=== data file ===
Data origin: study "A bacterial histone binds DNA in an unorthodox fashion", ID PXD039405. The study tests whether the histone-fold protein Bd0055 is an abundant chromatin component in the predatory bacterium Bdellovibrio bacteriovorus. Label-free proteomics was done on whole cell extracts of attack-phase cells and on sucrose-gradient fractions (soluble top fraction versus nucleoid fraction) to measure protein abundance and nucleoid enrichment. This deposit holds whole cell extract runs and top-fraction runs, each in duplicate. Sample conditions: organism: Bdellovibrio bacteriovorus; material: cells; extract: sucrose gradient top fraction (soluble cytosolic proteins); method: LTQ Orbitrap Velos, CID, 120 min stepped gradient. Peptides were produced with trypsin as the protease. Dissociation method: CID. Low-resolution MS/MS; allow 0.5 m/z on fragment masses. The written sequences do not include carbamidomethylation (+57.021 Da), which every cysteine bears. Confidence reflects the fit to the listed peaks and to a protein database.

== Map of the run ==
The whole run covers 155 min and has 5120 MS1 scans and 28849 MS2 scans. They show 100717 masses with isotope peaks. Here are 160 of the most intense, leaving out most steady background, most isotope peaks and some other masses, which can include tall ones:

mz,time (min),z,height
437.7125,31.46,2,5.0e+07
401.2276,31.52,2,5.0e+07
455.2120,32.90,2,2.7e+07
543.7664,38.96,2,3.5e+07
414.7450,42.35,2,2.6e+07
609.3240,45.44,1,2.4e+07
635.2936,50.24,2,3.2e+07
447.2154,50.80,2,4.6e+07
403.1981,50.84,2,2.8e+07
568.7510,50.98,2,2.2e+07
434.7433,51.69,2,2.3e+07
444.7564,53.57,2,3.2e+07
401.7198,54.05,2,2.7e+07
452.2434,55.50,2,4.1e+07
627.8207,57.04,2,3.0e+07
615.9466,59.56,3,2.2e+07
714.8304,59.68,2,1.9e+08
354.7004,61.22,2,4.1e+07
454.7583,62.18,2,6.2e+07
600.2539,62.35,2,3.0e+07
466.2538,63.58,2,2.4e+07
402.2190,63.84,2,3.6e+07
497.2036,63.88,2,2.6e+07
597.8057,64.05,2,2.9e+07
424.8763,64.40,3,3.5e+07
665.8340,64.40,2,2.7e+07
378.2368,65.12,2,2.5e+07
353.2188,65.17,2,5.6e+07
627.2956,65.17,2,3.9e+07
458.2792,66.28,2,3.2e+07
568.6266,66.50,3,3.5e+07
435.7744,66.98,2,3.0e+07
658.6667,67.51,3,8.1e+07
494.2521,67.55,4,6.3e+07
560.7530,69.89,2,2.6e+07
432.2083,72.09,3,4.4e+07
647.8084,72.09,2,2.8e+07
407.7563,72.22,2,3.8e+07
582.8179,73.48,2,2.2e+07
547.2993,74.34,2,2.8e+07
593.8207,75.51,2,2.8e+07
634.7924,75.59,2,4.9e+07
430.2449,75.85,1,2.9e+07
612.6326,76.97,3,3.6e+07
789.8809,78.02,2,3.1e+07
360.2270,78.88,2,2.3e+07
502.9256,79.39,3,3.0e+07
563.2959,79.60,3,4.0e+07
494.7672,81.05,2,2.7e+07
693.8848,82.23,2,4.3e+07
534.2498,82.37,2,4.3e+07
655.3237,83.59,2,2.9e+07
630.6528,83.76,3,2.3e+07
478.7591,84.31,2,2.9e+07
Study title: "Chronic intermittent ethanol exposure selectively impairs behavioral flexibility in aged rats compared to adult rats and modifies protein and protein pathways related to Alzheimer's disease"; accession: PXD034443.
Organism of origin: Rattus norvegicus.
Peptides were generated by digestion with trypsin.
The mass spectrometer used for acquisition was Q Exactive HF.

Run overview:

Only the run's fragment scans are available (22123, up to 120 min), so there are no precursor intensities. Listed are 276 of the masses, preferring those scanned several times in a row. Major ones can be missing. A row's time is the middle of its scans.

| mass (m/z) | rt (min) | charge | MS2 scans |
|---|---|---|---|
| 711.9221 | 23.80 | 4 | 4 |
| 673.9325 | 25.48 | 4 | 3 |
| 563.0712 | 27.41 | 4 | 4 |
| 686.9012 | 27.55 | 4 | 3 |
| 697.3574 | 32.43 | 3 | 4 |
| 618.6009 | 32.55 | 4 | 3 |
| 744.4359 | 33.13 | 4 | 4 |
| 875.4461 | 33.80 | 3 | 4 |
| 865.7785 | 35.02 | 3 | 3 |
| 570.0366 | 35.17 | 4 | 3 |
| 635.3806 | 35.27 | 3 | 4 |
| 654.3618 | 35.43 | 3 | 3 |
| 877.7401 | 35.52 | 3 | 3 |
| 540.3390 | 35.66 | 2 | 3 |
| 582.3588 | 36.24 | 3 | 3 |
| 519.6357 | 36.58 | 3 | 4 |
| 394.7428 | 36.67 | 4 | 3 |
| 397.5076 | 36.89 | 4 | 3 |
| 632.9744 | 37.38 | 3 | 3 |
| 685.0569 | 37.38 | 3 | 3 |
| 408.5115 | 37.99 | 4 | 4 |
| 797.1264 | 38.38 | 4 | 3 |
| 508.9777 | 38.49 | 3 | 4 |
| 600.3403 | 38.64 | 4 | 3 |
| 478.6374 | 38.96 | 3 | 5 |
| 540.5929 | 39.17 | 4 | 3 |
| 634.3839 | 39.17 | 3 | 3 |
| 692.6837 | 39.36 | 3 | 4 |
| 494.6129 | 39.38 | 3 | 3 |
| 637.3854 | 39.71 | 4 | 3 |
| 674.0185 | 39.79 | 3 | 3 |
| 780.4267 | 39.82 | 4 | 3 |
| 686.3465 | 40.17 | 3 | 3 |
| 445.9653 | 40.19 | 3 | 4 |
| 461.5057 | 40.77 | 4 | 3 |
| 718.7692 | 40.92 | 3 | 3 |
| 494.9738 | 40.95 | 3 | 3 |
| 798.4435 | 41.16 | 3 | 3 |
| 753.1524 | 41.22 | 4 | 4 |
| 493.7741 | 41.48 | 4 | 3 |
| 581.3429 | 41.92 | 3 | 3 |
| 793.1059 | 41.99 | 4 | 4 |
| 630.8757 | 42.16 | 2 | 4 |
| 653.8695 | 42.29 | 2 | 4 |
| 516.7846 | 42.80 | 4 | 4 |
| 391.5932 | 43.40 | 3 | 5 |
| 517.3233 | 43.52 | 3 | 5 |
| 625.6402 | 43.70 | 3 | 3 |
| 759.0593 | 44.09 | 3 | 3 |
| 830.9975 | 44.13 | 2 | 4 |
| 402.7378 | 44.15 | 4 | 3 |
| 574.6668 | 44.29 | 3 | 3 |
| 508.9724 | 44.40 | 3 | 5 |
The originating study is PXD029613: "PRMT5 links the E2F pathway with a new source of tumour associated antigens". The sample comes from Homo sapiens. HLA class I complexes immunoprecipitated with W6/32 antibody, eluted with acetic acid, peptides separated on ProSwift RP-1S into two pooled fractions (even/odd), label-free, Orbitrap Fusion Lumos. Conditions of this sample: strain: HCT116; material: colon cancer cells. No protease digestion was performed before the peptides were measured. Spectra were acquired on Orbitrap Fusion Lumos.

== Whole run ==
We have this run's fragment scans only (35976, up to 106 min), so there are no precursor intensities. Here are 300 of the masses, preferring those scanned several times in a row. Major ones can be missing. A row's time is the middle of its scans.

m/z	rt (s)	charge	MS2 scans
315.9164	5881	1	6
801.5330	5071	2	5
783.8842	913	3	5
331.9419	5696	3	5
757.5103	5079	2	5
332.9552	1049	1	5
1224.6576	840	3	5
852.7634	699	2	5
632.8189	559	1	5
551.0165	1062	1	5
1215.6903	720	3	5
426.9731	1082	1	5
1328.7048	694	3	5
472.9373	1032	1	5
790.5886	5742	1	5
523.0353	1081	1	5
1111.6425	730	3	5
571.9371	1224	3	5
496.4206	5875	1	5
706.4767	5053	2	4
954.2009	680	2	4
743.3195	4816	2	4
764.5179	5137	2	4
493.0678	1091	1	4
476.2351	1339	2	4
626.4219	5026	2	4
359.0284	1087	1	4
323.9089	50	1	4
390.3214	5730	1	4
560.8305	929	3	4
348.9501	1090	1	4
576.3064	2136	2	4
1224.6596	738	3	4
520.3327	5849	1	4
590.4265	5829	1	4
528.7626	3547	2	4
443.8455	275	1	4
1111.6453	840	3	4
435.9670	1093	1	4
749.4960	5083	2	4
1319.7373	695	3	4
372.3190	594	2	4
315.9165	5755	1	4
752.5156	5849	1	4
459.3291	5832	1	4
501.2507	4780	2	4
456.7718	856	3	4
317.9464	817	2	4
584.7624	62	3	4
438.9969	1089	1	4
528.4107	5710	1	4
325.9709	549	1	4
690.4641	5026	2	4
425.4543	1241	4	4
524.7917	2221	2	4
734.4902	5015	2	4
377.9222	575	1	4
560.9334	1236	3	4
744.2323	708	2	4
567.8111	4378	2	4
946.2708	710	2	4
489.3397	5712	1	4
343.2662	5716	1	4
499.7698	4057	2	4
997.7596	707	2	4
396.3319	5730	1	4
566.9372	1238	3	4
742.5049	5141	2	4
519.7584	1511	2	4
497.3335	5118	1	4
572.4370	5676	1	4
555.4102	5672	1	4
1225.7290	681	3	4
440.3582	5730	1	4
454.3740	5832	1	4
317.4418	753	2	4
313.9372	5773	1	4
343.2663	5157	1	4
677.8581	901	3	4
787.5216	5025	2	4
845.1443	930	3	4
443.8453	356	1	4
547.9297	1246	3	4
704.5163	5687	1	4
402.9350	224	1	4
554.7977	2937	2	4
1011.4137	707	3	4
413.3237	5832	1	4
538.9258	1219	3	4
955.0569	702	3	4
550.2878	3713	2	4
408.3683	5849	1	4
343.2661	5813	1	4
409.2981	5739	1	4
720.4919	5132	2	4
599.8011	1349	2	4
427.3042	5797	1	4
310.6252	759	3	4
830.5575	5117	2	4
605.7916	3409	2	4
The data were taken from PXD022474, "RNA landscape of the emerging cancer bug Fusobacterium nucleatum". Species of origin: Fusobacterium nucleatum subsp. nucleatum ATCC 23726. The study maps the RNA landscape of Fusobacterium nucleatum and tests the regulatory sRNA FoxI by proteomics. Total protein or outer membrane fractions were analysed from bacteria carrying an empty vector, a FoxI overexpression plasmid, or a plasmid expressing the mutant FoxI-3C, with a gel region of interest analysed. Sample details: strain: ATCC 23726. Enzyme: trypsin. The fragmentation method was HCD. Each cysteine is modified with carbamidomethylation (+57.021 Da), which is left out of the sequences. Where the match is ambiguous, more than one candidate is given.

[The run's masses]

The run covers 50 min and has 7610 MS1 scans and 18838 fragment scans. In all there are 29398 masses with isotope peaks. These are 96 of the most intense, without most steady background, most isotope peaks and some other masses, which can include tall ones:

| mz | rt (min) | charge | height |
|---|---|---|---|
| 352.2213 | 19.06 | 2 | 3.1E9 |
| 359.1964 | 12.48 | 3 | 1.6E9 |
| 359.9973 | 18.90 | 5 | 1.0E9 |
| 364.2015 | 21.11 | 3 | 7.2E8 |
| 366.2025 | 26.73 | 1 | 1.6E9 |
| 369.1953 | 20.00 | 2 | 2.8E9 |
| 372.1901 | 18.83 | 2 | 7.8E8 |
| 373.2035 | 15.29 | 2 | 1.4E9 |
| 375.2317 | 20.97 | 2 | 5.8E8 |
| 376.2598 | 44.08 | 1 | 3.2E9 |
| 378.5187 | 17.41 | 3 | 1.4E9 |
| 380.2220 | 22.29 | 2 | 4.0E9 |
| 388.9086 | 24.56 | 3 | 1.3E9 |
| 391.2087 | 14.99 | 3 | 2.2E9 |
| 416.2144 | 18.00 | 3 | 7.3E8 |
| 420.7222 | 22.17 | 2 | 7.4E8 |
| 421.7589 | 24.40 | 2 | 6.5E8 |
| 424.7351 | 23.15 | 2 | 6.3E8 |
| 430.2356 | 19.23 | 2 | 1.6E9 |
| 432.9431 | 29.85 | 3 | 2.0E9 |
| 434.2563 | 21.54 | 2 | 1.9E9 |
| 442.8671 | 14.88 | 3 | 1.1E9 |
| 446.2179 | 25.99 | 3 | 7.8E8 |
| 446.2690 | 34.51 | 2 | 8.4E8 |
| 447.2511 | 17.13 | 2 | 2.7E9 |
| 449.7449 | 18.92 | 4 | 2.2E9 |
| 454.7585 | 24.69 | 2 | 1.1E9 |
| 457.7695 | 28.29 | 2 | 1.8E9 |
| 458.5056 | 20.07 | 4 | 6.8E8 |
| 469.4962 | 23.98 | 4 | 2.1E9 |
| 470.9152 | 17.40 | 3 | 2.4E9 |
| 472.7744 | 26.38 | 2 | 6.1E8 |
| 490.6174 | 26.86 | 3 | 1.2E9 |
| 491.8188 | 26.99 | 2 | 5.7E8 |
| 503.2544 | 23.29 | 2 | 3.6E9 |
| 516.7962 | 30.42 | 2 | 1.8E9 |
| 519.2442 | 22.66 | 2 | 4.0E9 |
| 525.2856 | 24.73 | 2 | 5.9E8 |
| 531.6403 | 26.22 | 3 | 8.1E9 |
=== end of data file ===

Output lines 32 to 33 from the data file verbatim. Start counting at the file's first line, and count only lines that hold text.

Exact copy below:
353.2188,65.17,2,5.6e+07
627.2956,65.17,2,3.9e+07